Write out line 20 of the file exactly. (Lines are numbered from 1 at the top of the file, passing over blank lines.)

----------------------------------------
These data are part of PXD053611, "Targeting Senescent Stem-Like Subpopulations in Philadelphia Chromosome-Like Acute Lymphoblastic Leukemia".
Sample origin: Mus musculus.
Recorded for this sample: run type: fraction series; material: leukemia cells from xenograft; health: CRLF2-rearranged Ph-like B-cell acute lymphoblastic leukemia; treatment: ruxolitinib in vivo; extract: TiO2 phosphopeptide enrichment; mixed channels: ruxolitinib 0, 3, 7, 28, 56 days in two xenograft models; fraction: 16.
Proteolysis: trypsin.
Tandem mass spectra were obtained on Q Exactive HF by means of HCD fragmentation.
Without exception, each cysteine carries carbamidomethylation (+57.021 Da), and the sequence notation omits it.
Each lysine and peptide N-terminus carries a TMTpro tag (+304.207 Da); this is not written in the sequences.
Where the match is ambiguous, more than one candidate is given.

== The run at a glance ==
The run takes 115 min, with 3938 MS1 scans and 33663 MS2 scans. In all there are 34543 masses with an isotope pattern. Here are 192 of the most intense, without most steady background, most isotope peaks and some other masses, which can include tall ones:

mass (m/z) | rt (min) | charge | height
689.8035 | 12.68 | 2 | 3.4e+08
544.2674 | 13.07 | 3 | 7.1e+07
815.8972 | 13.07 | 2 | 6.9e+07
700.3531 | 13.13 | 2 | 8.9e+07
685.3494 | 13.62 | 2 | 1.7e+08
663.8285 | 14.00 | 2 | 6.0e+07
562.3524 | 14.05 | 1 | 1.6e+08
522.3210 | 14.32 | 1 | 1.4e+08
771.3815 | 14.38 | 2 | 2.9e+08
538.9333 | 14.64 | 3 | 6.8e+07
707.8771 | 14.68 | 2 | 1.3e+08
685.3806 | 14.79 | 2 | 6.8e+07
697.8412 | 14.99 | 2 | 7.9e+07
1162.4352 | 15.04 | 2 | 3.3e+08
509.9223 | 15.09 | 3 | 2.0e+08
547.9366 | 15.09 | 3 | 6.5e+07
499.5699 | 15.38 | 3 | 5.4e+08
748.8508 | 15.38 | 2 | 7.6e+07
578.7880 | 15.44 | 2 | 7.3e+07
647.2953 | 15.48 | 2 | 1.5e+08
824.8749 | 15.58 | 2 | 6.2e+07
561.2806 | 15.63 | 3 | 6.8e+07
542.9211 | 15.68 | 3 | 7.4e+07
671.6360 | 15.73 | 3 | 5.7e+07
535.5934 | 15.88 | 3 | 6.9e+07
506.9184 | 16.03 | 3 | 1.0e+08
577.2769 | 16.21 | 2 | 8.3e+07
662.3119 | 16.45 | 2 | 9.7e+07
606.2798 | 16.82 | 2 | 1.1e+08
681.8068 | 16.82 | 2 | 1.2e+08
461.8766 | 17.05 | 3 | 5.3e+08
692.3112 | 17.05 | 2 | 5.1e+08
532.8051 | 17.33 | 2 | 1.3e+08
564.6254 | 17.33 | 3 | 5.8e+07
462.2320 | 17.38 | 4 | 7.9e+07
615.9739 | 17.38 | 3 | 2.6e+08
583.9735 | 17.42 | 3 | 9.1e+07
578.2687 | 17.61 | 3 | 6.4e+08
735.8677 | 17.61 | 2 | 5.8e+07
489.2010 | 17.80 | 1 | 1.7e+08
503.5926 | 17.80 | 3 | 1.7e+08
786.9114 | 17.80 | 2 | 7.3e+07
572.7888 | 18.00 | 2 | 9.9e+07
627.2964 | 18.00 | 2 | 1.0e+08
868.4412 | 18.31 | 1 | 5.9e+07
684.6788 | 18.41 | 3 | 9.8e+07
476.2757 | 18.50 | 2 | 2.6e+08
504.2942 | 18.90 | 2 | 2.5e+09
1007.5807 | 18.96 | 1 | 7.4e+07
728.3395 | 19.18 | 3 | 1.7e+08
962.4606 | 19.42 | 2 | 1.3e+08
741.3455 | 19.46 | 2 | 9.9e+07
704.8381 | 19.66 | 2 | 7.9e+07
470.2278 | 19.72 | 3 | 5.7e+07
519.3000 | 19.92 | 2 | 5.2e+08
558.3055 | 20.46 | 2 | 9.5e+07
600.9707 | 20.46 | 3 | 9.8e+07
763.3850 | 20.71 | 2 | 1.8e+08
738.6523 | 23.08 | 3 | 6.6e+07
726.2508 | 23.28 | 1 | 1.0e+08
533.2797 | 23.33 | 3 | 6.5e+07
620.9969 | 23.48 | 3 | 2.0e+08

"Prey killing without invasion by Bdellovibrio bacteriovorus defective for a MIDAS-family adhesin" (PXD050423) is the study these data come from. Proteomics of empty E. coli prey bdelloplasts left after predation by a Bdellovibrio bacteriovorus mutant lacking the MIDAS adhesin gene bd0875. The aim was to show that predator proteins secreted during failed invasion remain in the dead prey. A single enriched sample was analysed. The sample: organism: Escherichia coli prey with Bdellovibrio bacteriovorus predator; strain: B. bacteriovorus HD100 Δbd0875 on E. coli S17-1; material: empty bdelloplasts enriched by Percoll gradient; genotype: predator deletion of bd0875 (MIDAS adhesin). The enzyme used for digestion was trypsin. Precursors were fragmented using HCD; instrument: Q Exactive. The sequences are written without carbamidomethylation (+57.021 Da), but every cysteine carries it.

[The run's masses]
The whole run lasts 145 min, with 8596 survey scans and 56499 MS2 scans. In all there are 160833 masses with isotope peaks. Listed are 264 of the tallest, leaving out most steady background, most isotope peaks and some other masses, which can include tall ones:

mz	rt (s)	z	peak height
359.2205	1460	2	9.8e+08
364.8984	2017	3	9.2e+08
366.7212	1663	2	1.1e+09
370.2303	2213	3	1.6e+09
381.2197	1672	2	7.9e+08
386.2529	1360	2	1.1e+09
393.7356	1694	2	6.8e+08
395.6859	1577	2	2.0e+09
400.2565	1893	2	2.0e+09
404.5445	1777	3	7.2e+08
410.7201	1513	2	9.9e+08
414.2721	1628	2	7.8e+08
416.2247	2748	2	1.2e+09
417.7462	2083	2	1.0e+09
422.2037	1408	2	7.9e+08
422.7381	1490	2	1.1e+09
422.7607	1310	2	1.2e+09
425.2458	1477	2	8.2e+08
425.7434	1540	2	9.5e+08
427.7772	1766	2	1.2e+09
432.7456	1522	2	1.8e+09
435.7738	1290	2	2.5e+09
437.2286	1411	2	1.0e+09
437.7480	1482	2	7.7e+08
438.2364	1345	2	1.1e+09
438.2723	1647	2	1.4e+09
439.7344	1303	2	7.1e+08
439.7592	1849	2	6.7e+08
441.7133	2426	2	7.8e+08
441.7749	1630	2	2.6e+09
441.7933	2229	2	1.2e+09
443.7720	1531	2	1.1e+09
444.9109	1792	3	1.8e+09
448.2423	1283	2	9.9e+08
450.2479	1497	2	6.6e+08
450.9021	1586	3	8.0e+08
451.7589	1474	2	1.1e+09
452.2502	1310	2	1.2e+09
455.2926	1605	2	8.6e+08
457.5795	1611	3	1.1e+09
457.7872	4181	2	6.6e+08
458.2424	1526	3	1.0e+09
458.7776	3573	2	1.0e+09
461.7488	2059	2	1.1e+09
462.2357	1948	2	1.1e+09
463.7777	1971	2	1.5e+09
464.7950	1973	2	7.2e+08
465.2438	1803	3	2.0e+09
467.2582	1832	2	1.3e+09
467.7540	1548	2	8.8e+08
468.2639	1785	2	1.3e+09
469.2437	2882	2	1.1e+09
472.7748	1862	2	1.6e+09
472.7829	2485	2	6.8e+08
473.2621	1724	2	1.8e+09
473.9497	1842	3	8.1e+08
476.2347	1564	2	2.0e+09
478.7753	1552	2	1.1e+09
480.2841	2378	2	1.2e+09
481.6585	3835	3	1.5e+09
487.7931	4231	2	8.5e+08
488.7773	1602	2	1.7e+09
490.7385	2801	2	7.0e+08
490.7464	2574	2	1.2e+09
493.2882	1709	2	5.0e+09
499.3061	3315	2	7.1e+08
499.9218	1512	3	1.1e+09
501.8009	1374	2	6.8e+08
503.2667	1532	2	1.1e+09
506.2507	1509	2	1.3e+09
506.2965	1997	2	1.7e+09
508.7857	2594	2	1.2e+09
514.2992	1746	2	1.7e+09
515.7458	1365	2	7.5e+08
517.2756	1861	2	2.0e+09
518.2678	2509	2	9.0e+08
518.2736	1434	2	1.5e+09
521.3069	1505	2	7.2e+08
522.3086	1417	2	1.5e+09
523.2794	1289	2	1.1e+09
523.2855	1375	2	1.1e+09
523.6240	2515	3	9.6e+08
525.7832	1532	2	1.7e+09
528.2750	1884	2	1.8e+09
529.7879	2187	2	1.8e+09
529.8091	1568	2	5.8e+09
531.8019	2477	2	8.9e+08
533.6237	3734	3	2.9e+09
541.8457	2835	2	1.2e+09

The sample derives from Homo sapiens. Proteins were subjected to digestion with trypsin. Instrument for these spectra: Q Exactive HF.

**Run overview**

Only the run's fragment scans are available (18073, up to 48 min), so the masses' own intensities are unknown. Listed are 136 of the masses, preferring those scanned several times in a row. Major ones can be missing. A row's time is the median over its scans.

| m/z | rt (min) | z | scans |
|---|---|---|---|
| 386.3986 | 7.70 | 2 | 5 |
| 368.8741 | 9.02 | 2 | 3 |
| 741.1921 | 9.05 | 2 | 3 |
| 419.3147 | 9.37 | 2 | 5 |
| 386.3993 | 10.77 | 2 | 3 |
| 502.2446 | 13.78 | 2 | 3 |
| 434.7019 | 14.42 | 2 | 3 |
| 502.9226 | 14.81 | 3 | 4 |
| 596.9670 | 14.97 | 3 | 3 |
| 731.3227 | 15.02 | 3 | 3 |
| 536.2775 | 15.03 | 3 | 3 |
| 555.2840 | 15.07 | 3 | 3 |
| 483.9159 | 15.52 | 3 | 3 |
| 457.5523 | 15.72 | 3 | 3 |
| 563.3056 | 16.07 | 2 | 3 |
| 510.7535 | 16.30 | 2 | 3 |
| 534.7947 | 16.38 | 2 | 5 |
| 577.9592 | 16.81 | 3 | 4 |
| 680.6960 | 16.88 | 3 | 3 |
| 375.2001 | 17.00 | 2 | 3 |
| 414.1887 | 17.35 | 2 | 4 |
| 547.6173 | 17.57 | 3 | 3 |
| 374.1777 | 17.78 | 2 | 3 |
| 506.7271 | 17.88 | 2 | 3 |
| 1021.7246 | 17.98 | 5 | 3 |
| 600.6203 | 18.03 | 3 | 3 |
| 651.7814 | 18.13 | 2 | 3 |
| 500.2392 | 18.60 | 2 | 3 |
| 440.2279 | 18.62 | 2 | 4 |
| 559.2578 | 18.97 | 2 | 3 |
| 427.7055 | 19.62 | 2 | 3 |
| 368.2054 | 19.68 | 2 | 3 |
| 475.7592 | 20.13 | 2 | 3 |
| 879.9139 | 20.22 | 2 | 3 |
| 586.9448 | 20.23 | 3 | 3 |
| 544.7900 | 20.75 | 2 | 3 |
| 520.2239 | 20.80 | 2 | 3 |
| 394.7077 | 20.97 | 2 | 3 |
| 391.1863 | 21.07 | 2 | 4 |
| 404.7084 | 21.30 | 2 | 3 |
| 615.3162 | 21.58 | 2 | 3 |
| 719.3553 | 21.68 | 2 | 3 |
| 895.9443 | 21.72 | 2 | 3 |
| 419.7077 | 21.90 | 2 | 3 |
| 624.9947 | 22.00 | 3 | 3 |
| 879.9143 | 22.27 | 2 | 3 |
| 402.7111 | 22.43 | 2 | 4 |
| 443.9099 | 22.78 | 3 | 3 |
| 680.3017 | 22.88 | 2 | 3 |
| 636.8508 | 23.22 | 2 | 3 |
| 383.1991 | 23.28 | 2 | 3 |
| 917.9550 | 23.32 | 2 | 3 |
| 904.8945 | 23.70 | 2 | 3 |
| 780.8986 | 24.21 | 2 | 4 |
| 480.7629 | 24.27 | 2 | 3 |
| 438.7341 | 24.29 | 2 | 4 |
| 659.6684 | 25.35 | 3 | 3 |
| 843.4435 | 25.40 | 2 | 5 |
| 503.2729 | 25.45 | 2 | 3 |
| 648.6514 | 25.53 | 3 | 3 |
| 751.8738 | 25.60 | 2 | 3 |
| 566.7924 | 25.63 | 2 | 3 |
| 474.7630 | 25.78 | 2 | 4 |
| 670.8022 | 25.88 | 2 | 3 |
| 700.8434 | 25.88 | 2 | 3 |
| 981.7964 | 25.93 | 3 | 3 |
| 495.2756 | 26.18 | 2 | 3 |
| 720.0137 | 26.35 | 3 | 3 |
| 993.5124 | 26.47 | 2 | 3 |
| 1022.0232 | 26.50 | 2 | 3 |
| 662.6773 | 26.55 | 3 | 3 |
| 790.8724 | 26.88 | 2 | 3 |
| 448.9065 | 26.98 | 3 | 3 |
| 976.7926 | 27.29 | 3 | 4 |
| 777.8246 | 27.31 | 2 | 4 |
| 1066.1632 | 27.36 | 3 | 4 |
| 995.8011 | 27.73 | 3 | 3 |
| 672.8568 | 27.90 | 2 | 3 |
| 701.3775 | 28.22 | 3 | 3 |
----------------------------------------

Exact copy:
771.3815 | 14.38 | 2 | 2.9e+08